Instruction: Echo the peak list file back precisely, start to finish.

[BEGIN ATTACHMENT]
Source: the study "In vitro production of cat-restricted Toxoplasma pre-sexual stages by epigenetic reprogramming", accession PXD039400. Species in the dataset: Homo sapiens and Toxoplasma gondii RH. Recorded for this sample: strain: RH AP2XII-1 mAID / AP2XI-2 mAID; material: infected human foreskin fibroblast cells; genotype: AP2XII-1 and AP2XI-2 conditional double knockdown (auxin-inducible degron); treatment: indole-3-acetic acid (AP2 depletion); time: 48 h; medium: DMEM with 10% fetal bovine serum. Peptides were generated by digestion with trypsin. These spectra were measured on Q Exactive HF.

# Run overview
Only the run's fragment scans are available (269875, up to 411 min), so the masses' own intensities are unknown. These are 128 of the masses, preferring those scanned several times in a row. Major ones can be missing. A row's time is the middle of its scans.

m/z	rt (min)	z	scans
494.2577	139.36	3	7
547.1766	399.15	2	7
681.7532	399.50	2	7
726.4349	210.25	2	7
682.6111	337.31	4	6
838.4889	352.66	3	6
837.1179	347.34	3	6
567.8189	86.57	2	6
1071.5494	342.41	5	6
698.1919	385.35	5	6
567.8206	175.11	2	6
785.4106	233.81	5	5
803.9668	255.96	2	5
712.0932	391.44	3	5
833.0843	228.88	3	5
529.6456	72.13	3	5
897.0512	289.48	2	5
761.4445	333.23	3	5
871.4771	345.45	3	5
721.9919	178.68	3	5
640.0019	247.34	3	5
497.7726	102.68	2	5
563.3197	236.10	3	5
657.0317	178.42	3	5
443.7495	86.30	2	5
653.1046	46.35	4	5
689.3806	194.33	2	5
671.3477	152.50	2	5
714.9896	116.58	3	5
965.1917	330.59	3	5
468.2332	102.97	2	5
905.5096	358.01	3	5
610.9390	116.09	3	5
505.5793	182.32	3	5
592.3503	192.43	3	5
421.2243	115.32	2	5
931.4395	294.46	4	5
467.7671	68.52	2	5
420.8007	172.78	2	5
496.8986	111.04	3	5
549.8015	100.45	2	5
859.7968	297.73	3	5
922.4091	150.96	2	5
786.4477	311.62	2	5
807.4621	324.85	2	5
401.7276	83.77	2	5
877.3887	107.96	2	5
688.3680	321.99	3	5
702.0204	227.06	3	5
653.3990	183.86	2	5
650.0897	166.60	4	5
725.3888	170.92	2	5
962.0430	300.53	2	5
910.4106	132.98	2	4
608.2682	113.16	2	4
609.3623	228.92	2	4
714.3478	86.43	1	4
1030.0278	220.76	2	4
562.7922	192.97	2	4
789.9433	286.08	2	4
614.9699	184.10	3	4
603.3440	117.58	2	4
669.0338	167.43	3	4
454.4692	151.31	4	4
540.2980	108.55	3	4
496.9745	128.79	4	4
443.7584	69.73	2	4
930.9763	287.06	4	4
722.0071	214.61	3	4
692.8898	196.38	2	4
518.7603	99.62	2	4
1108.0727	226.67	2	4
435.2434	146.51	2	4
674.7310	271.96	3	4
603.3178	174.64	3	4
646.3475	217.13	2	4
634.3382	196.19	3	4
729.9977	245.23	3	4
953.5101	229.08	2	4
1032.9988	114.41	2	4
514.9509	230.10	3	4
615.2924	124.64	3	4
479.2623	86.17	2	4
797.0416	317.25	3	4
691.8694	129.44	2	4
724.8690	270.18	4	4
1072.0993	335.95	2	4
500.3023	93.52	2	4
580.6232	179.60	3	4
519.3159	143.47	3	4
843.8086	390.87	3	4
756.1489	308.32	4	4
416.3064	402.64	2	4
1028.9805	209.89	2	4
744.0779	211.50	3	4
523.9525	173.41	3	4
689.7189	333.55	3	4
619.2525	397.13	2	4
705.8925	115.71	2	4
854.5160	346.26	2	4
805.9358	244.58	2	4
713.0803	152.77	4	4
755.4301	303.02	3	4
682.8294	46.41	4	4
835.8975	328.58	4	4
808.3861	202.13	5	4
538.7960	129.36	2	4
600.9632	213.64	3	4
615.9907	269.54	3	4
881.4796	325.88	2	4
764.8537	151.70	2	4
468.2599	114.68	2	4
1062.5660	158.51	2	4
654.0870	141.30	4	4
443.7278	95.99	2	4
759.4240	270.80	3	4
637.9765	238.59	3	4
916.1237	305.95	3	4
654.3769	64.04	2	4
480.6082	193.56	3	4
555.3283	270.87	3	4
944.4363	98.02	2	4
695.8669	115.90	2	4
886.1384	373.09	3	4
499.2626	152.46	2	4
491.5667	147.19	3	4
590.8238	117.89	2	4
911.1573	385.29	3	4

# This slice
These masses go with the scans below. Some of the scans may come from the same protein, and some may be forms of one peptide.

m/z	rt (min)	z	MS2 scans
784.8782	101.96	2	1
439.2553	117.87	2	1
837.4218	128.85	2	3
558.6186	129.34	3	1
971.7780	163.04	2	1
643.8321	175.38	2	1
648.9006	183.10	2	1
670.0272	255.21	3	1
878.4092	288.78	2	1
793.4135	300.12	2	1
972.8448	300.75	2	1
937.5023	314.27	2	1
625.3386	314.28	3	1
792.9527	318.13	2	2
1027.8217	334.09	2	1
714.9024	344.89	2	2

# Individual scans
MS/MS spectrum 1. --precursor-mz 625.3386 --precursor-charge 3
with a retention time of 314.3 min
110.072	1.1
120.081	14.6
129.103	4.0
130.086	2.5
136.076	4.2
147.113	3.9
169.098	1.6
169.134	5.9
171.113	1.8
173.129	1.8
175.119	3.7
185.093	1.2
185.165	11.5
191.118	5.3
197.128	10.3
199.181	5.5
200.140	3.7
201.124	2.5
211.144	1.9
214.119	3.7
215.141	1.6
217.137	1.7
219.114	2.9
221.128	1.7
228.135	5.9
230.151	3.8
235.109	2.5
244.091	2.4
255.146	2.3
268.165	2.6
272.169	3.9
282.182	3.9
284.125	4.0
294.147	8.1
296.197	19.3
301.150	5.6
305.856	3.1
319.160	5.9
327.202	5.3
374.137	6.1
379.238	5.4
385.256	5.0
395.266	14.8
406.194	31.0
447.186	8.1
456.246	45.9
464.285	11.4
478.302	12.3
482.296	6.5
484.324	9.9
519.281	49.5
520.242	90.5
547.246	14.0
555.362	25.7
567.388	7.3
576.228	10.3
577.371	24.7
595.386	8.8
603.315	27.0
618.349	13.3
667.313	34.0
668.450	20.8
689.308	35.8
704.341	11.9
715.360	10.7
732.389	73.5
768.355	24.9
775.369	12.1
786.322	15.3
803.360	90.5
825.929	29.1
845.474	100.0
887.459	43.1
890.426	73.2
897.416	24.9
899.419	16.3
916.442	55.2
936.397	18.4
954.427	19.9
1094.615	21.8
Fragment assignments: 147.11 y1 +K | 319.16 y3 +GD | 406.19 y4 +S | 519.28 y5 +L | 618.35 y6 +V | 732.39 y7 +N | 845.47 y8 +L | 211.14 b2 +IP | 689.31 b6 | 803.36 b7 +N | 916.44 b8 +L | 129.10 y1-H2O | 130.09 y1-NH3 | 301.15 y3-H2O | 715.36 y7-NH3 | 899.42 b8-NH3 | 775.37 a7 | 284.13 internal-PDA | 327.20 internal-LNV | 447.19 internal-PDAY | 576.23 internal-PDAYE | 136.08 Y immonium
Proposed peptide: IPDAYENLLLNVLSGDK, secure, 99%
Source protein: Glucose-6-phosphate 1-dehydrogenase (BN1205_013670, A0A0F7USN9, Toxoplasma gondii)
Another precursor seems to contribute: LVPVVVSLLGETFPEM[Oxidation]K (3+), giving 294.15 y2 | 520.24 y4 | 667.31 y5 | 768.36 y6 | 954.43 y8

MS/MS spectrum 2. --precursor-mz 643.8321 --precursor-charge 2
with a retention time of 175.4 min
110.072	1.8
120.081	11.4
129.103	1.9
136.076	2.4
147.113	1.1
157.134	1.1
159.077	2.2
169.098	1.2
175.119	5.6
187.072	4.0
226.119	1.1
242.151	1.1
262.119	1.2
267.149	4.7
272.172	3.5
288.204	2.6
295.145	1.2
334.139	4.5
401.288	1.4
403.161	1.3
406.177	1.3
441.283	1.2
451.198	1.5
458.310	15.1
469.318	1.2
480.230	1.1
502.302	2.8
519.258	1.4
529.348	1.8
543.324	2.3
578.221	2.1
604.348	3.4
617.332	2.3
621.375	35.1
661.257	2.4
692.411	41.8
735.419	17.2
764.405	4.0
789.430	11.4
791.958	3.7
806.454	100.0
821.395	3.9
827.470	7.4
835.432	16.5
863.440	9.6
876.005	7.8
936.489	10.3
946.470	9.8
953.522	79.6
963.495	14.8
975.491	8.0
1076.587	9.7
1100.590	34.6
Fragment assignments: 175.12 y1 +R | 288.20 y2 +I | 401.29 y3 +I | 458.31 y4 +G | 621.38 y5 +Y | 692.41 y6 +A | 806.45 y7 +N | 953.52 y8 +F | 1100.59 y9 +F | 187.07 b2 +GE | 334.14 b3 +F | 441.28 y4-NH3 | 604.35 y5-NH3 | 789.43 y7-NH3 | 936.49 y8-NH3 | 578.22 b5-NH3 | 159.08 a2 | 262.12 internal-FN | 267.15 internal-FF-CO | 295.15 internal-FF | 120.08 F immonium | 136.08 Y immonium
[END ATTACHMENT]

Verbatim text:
Source: the study "In vitro production of cat-restricted Toxoplasma pre-sexual stages by epigenetic reprogramming", accession PXD039400. Species in the dataset: Homo sapiens and Toxoplasma gondii RH. Recorded for this sample: strain: RH AP2XII-1 mAID / AP2XI-2 mAID; material: infected human foreskin fibroblast cells; genotype: AP2XII-1 and AP2XI-2 conditional double knockdown (auxin-inducible degron); treatment: indole-3-acetic acid (AP2 depletion); time: 48 h; medium: DMEM with 10% fetal bovine serum. Peptides were generated by digestion with trypsin. These spectra were measured on Q Exactive HF.

# Run overview
Only the run's fragment scans are available (269875, up to 411 min), so the masses' own intensities are unknown. These are 128 of the masses, preferring those scanned several times in a row. Major ones can be missing. A row's time is the middle of its scans.

m/z	rt (min)	z	scans
494.2577	139.36	3	7
547.1766	399.15	2	7
681.7532	399.50	2	7
726.4349	210.25	2	7
682.6111	337.31	4	6
838.4889	352.66	3	6
837.1179	347.34	3	6
567.8189	86.57	2	6
1071.5494	342.41	5	6
698.1919	385.35	5	6
567.8206	175.11	2	6
785.4106	233.81	5	5
803.9668	255.96	2	5
712.0932	391.44	3	5
833.0843	228.88	3	5
529.6456	72.13	3	5
897.0512	289.48	2	5
761.4445	333.23	3	5
871.4771	345.45	3	5
721.9919	178.68	3	5
640.0019	247.34	3	5
497.7726	102.68	2	5
563.3197	236.10	3	5
657.0317	178.42	3	5
443.7495	86.30	2	5
653.1046	46.35	4	5
689.3806	194.33	2	5
671.3477	152.50	2	5
714.9896	116.58	3	5
965.1917	330.59	3	5
468.2332	102.97	2	5
905.5096	358.01	3	5
610.9390	116.09	3	5
505.5793	182.32	3	5
592.3503	192.43	3	5
421.2243	115.32	2	5
931.4395	294.46	4	5
467.7671	68.52	2	5
420.8007	172.78	2	5
496.8986	111.04	3	5
549.8015	100.45	2	5
859.7968	297.73	3	5
922.4091	150.96	2	5
786.4477	311.62	2	5
807.4621	324.85	2	5
401.7276	83.77	2	5
877.3887	107.96	2	5
688.3680	321.99	3	5
702.0204	227.06	3	5
653.3990	183.86	2	5
650.0897	166.60	4	5
725.3888	170.92	2	5
962.0430	300.53	2	5
910.4106	132.98	2	4
608.2682	113.16	2	4
609.3623	228.92	2	4
714.3478	86.43	1	4
1030.0278	220.76	2	4
562.7922	192.97	2	4
789.9433	286.08	2	4
614.9699	184.10	3	4
603.3440	117.58	2	4
669.0338	167.43	3	4
454.4692	151.31	4	4
540.2980	108.55	3	4
496.9745	128.79	4	4
443.7584	69.73	2	4
930.9763	287.06	4	4
722.0071	214.61	3	4
692.8898	196.38	2	4
518.7603	99.62	2	4
1108.0727	226.67	2	4
435.2434	146.51	2	4
674.7310	271.96	3	4
603.3178	174.64	3	4
646.3475	217.13	2	4
634.3382	196.19	3	4
729.9977	245.23	3	4
953.5101	229.08	2	4
1032.9988	114.41	2	4
514.9509	230.10	3	4
615.2924	124.64	3	4
479.2623	86.17	2	4
797.0416	317.25	3	4
691.8694	129.44	2	4
724.8690	270.18	4	4
1072.0993	335.95	2	4
500.3023	93.52	2	4
580.6232	179.60	3	4
519.3159	143.47	3	4
843.8086	390.87	3	4
756.1489	308.32	4	4
416.3064	402.64	2	4
1028.9805	209.89	2	4
744.0779	211.50	3	4
523.9525	173.41	3	4
689.7189	333.55	3	4
619.2525	397.13	2	4
705.8925	115.71	2	4
854.5160	346.26	2	4
805.9358	244.58	2	4
713.0803	152.77	4	4
755.4301	303.02	3	4
682.8294	46.41	4	4
835.8975	328.58	4	4
808.3861	202.13	5	4
538.7960	129.36	2	4
600.9632	213.64	3	4
615.9907	269.54	3	4
881.4796	325.88	2	4
764.8537	151.70	2	4
468.2599	114.68	2	4
1062.5660	158.51	2	4
654.0870	141.30	4	4
443.7278	95.99	2	4
759.4240	270.80	3	4
637.9765	238.59	3	4
916.1237	305.95	3	4
654.3769	64.04	2	4
480.6082	193.56	3	4
555.3283	270.87	3	4
944.4363	98.02	2	4
695.8669	115.90	2	4
886.1384	373.09	3	4
499.2626	152.46	2	4
491.5667	147.19	3	4
590.8238	117.89	2	4
911.1573	385.29	3	4

# This slice
These masses go with the scans below. Some of the scans may come from the same protein, and some may be forms of one peptide.

m/z	rt (min)	z	MS2 scans
784.8782	101.96	2	1
439.2553	117.87	2	1
837.4218	128.85	2	3
558.6186	129.34	3	1
971.7780	163.04	2	1
643.8321	175.38	2	1
648.9006	183.10	2	1
670.0272	255.21	3	1
878.4092	288.78	2	1
793.4135	300.12	2	1
972.8448	300.75	2	1
937.5023	314.27	2	1
625.3386	314.28	3	1
792.9527	318.13	2	2
1027.8217	334.09	2	1
714.9024	344.89	2	2

# Individual scans
MS/MS spectrum 1. --precursor-mz 625.3386 --precursor-charge 3
with a retention time of 314.3 min
110.072	1.1
120.081	14.6
129.103	4.0
130.086	2.5
136.076	4.2
147.113	3.9
169.098	1.6
169.134	5.9
171.113	1.8
173.129	1.8
175.119	3.7
185.093	1.2
185.165	11.5
191.118	5.3
197.128	10.3
199.181	5.5
200.140	3.7
201.124	2.5
211.144	1.9
214.119	3.7
215.141	1.6
217.137	1.7
219.114	2.9
221.128	1.7
228.135	5.9
230.151	3.8
235.109	2.5
244.091	2.4
255.146	2.3
268.165	2.6
272.169	3.9
282.182	3.9
284.125	4.0
294.147	8.1
296.197	19.3
301.150	5.6
305.856	3.1
319.160	5.9
327.202	5.3
374.137	6.1
379.238	5.4
385.256	5.0
395.266	14.8
406.194	31.0
447.186	8.1
456.246	45.9
464.285	11.4
478.302	12.3
482.296	6.5
484.324	9.9
519.281	49.5
520.242	90.5
547.246	14.0
555.362	25.7
567.388	7.3
576.228	10.3
577.371	24.7
595.386	8.8
603.315	27.0
618.349	13.3
667.313	34.0
668.450	20.8
689.308	35.8
704.341	11.9
715.360	10.7
732.389	73.5
768.355	24.9
775.369	12.1
786.322	15.3
803.360	90.5
825.929	29.1
845.474	100.0
887.459	43.1
890.426	73.2
897.416	24.9
899.419	16.3
916.442	55.2
936.397	18.4
954.427	19.9
1094.615	21.8
Fragment assignments: 147.11 y1 +K | 319.16 y3 +GD | 406.19 y4 +S | 519.28 y5 +L | 618.35 y6 +V | 732.39 y7 +N | 845.47 y8 +L | 211.14 b2 +IP | 689.31 b6 | 803.36 b7 +N | 916.44 b8 +L | 129.10 y1-H2O | 130.09 y1-NH3 | 301.15 y3-H2O | 715.36 y7-NH3 | 899.42 b8-NH3 | 775.37 a7 | 284.13 internal-PDA | 327.20 internal-LNV | 447.19 internal-PDAY | 576.23 internal-PDAYE | 136.08 Y immonium
Proposed peptide: IPDAYENLLLNVLSGDK, secure, 99%
Source protein: Glucose-6-phosphate 1-dehydrogenase (BN1205_013670, A0A0F7USN9, Toxoplasma gondii)
Another precursor seems to contribute: LVPVVVSLLGETFPEM[Oxidation]K (3+), giving 294.15 y2 | 520.24 y4 | 667.31 y5 | 768.36 y6 | 954.43 y8

MS/MS spectrum 2. --precursor-mz 643.8321 --precursor-charge 2
with a retention time of 175.4 min
110.072	1.8
120.081	11.4
129.103	1.9
136.076	2.4
147.113	1.1
157.134	1.1
159.077	2.2
169.098	1.2
175.119	5.6
187.072	4.0
226.119	1.1
242.151	1.1
262.119	1.2
267.149	4.7
272.172	3.5
288.204	2.6
295.145	1.2
334.139	4.5
401.288	1.4
403.161	1.3
406.177	1.3
441.283	1.2
451.198	1.5
458.310	15.1
469.318	1.2
480.230	1.1
502.302	2.8
519.258	1.4
529.348	1.8
543.324	2.3
578.221	2.1
604.348	3.4
617.332	2.3
621.375	35.1
661.257	2.4
692.411	41.8
735.419	17.2
764.405	4.0
789.430	11.4
791.958	3.7
806.454	100.0
821.395	3.9
827.470	7.4
835.432	16.5
863.440	9.6
876.005	7.8
936.489	10.3
946.470	9.8
953.522	79.6
963.495	14.8
975.491	8.0
1076.587	9.7
1100.590	34.6
Fragment assignments: 175.12 y1 +R | 288.20 y2 +I | 401.29 y3 +I | 458.31 y4 +G | 621.38 y5 +Y | 692.41 y6 +A | 806.45 y7 +N | 953.52 y8 +F | 1100.59 y9 +F | 187.07 b2 +GE | 334.14 b3 +F | 441.28 y4-NH3 | 604.35 y5-NH3 | 789.43 y7-NH3 | 936.49 y8-NH3 | 578.22 b5-NH3 | 159.08 a2 | 262.12 internal-FN | 267.15 internal-FF-CO | 295.15 internal-FF | 120.08 F immonium | 136.08 Y immonium